On a side note, I received an Arduino as a gift from a Reddit gift exchange.  I'm learning to use it, and will ideally be able to set it up to monitor the system.  I know it can monitor water temperature.  I'm hoping I can also set up sensors to trigger supplemental lighting when it is a gloomy day.  I'm also wondering whether I can use pH sensors and other chemical sensors to monitor everything about my system.  I'd love to also build an automatic fish feeder, but that's down the line a bit.

Anyway, keep a look out in the next week or two for an update with pictures and video.

Friday, May 17, 2013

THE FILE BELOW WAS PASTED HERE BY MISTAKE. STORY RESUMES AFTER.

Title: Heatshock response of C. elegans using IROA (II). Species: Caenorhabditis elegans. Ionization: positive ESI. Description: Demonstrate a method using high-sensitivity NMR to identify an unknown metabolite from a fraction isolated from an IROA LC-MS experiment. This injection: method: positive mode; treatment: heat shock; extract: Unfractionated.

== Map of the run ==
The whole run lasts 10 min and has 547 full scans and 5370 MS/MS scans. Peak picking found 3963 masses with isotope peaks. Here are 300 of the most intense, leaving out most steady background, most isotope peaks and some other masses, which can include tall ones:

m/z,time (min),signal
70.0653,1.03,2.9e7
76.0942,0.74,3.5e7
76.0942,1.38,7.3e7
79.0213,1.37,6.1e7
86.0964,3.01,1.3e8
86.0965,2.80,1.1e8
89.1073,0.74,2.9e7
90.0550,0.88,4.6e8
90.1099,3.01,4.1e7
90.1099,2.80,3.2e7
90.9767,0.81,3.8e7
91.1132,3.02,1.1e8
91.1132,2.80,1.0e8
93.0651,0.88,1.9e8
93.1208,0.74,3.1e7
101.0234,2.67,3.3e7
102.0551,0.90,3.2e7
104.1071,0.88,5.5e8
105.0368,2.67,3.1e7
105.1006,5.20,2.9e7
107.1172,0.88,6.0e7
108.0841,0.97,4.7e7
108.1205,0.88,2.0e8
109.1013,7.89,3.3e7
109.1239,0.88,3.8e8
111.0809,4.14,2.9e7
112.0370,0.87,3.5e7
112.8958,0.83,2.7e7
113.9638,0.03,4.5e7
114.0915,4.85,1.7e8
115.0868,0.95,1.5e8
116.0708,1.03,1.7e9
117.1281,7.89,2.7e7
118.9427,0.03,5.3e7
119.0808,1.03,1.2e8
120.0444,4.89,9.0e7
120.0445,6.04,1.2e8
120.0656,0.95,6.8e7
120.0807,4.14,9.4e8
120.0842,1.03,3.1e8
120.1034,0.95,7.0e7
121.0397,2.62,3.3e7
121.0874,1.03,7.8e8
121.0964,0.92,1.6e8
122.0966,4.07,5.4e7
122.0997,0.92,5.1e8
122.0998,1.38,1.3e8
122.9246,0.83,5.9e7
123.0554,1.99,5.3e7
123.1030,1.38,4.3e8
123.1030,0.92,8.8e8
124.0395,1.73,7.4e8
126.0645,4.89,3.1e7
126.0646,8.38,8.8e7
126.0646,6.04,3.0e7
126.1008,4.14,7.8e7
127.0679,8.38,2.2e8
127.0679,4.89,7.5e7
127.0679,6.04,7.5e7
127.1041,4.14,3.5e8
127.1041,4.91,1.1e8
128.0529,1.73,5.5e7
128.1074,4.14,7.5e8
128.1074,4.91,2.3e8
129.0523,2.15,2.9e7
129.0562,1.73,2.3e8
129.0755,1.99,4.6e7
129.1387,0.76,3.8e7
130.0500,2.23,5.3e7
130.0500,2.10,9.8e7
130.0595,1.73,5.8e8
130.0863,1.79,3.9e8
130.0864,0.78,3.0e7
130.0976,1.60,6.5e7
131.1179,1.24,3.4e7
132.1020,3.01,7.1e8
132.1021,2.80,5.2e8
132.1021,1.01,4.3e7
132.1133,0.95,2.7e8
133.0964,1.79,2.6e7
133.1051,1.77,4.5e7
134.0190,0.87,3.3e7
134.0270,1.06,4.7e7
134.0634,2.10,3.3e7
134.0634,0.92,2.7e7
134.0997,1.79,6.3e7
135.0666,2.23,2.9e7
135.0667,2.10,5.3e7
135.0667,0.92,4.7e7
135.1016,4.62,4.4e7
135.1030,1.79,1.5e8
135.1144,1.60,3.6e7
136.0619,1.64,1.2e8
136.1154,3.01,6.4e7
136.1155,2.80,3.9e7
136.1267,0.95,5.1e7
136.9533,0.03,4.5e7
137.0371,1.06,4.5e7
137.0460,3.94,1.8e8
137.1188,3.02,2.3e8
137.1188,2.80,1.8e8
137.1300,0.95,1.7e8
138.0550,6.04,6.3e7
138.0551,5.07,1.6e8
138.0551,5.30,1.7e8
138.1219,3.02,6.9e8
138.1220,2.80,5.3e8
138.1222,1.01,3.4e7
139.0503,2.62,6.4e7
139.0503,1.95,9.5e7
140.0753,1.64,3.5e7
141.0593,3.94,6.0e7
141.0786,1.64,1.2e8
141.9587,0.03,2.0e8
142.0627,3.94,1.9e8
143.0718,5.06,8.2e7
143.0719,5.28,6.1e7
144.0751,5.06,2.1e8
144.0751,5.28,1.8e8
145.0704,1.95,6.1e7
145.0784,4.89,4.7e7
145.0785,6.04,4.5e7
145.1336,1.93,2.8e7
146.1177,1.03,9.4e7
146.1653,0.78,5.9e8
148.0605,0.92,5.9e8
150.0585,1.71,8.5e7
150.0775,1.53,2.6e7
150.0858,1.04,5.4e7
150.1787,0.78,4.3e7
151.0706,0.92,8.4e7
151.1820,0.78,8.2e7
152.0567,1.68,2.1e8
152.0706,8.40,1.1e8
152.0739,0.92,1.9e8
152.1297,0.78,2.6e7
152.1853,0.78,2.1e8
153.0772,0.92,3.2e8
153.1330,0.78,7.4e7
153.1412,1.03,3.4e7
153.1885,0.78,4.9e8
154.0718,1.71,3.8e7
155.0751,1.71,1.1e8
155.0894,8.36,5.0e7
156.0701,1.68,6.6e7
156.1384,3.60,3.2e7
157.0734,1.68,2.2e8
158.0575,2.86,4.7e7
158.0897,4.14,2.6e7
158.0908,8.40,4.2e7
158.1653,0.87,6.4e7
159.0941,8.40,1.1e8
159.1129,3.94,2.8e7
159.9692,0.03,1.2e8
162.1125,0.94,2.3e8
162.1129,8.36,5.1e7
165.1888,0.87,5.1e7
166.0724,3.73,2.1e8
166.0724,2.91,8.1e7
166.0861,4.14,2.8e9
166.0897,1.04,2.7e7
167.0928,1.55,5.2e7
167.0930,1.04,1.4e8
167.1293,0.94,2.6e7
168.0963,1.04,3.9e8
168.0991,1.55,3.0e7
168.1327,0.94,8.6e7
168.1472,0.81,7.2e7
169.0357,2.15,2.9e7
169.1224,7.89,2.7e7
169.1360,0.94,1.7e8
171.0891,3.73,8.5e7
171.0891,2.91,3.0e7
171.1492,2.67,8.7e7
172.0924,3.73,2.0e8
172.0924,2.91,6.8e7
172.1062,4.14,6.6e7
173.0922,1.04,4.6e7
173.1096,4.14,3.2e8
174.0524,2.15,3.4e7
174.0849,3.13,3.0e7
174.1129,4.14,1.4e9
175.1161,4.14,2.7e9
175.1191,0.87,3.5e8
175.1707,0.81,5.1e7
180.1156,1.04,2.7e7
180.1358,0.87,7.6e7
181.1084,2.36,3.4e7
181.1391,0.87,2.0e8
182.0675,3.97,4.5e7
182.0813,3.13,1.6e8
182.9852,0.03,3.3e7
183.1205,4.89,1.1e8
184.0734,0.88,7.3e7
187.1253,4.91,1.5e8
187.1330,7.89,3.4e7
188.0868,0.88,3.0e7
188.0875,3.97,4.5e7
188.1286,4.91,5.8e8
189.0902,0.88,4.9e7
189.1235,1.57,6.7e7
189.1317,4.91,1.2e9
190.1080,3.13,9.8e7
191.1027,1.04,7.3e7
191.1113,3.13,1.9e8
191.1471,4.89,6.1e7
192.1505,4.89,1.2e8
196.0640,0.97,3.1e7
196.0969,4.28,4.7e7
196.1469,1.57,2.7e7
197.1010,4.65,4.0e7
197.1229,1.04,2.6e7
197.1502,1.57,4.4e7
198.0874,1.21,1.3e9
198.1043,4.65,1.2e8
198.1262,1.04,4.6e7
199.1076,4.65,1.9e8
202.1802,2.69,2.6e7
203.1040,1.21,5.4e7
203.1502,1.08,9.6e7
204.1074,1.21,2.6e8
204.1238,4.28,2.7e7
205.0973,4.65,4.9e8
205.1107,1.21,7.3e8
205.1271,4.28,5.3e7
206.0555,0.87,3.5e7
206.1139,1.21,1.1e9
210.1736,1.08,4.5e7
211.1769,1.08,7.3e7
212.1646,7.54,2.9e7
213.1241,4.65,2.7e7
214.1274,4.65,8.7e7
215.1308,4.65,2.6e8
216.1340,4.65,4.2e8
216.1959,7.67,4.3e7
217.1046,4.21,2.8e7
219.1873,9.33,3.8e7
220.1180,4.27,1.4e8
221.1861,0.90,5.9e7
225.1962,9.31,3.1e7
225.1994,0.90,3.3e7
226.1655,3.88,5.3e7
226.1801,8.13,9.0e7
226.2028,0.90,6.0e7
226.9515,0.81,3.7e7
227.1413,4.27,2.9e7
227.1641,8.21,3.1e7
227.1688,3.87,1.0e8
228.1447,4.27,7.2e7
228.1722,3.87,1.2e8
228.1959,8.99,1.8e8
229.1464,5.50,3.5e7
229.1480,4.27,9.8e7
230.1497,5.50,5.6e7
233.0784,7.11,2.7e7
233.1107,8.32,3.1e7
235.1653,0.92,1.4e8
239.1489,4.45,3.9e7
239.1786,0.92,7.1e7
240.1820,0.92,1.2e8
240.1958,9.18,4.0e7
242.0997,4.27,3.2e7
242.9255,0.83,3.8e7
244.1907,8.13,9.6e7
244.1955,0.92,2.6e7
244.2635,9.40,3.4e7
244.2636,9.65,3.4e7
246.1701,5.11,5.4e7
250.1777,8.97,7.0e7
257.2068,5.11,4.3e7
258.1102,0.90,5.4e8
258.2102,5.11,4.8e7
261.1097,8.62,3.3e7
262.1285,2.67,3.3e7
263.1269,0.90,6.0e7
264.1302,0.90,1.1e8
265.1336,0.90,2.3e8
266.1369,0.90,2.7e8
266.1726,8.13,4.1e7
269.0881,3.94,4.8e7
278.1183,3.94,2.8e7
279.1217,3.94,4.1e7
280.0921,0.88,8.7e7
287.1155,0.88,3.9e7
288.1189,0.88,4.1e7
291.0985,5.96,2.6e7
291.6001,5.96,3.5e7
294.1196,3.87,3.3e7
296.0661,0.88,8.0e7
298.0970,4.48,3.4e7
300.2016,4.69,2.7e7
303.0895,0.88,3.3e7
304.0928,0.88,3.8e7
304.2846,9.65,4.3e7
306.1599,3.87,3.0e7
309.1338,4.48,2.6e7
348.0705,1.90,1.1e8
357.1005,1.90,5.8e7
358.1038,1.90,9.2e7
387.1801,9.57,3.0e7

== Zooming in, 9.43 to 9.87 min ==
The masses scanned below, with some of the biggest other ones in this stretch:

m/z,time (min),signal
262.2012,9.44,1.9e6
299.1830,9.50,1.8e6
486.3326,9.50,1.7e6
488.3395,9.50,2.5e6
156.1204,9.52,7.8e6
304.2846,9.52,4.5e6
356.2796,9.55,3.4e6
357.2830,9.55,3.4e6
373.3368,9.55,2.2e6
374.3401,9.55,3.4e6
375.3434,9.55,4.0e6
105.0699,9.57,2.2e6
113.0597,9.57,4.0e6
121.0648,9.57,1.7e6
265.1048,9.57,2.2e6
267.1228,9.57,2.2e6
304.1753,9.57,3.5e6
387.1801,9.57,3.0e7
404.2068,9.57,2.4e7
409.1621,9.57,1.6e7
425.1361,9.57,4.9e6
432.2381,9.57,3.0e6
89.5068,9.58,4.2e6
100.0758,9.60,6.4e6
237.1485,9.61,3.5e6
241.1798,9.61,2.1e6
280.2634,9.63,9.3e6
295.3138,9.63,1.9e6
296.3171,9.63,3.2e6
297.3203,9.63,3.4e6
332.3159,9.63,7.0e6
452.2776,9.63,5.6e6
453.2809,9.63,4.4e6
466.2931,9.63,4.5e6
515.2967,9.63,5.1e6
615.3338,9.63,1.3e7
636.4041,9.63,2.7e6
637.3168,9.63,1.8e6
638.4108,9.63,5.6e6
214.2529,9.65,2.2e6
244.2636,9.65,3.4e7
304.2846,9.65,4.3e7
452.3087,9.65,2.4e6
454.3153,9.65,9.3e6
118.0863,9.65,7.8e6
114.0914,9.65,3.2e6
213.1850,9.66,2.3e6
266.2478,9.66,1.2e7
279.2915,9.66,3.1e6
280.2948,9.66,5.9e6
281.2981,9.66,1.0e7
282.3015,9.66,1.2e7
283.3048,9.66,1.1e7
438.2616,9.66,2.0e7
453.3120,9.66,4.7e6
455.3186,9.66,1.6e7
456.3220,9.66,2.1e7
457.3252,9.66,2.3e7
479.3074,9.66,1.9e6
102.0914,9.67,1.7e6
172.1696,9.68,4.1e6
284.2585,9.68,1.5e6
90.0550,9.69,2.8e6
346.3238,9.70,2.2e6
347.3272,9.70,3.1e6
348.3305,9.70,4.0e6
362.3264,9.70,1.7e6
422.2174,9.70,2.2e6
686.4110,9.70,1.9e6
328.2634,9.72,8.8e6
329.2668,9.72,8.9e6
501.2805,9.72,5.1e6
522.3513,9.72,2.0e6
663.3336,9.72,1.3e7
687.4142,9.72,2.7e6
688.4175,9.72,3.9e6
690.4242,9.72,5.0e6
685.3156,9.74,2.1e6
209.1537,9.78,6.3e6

Advice on Aquaponics from a Hydroponics Expert

Recently, I spoke with a hydroponics expert, Dan Sypolt from Garden Indoors, a hydroponics store in Bristol, PA.  I had come to the store to buy 190 liters of expanded clay grow medium for the 105 gallon aquaponic system for my friend's apartment.  Instead of just selling me their product, Dan really helped me decide upon the best way to approach the system that I'm working on (I ended up not buying anything at that time).  He brought up some great points that I don't hear being discussed very often in aquaponic forums that I read.  His advice has led me to re-planning the system I'm building, and I think it will be a more robust system with this new design.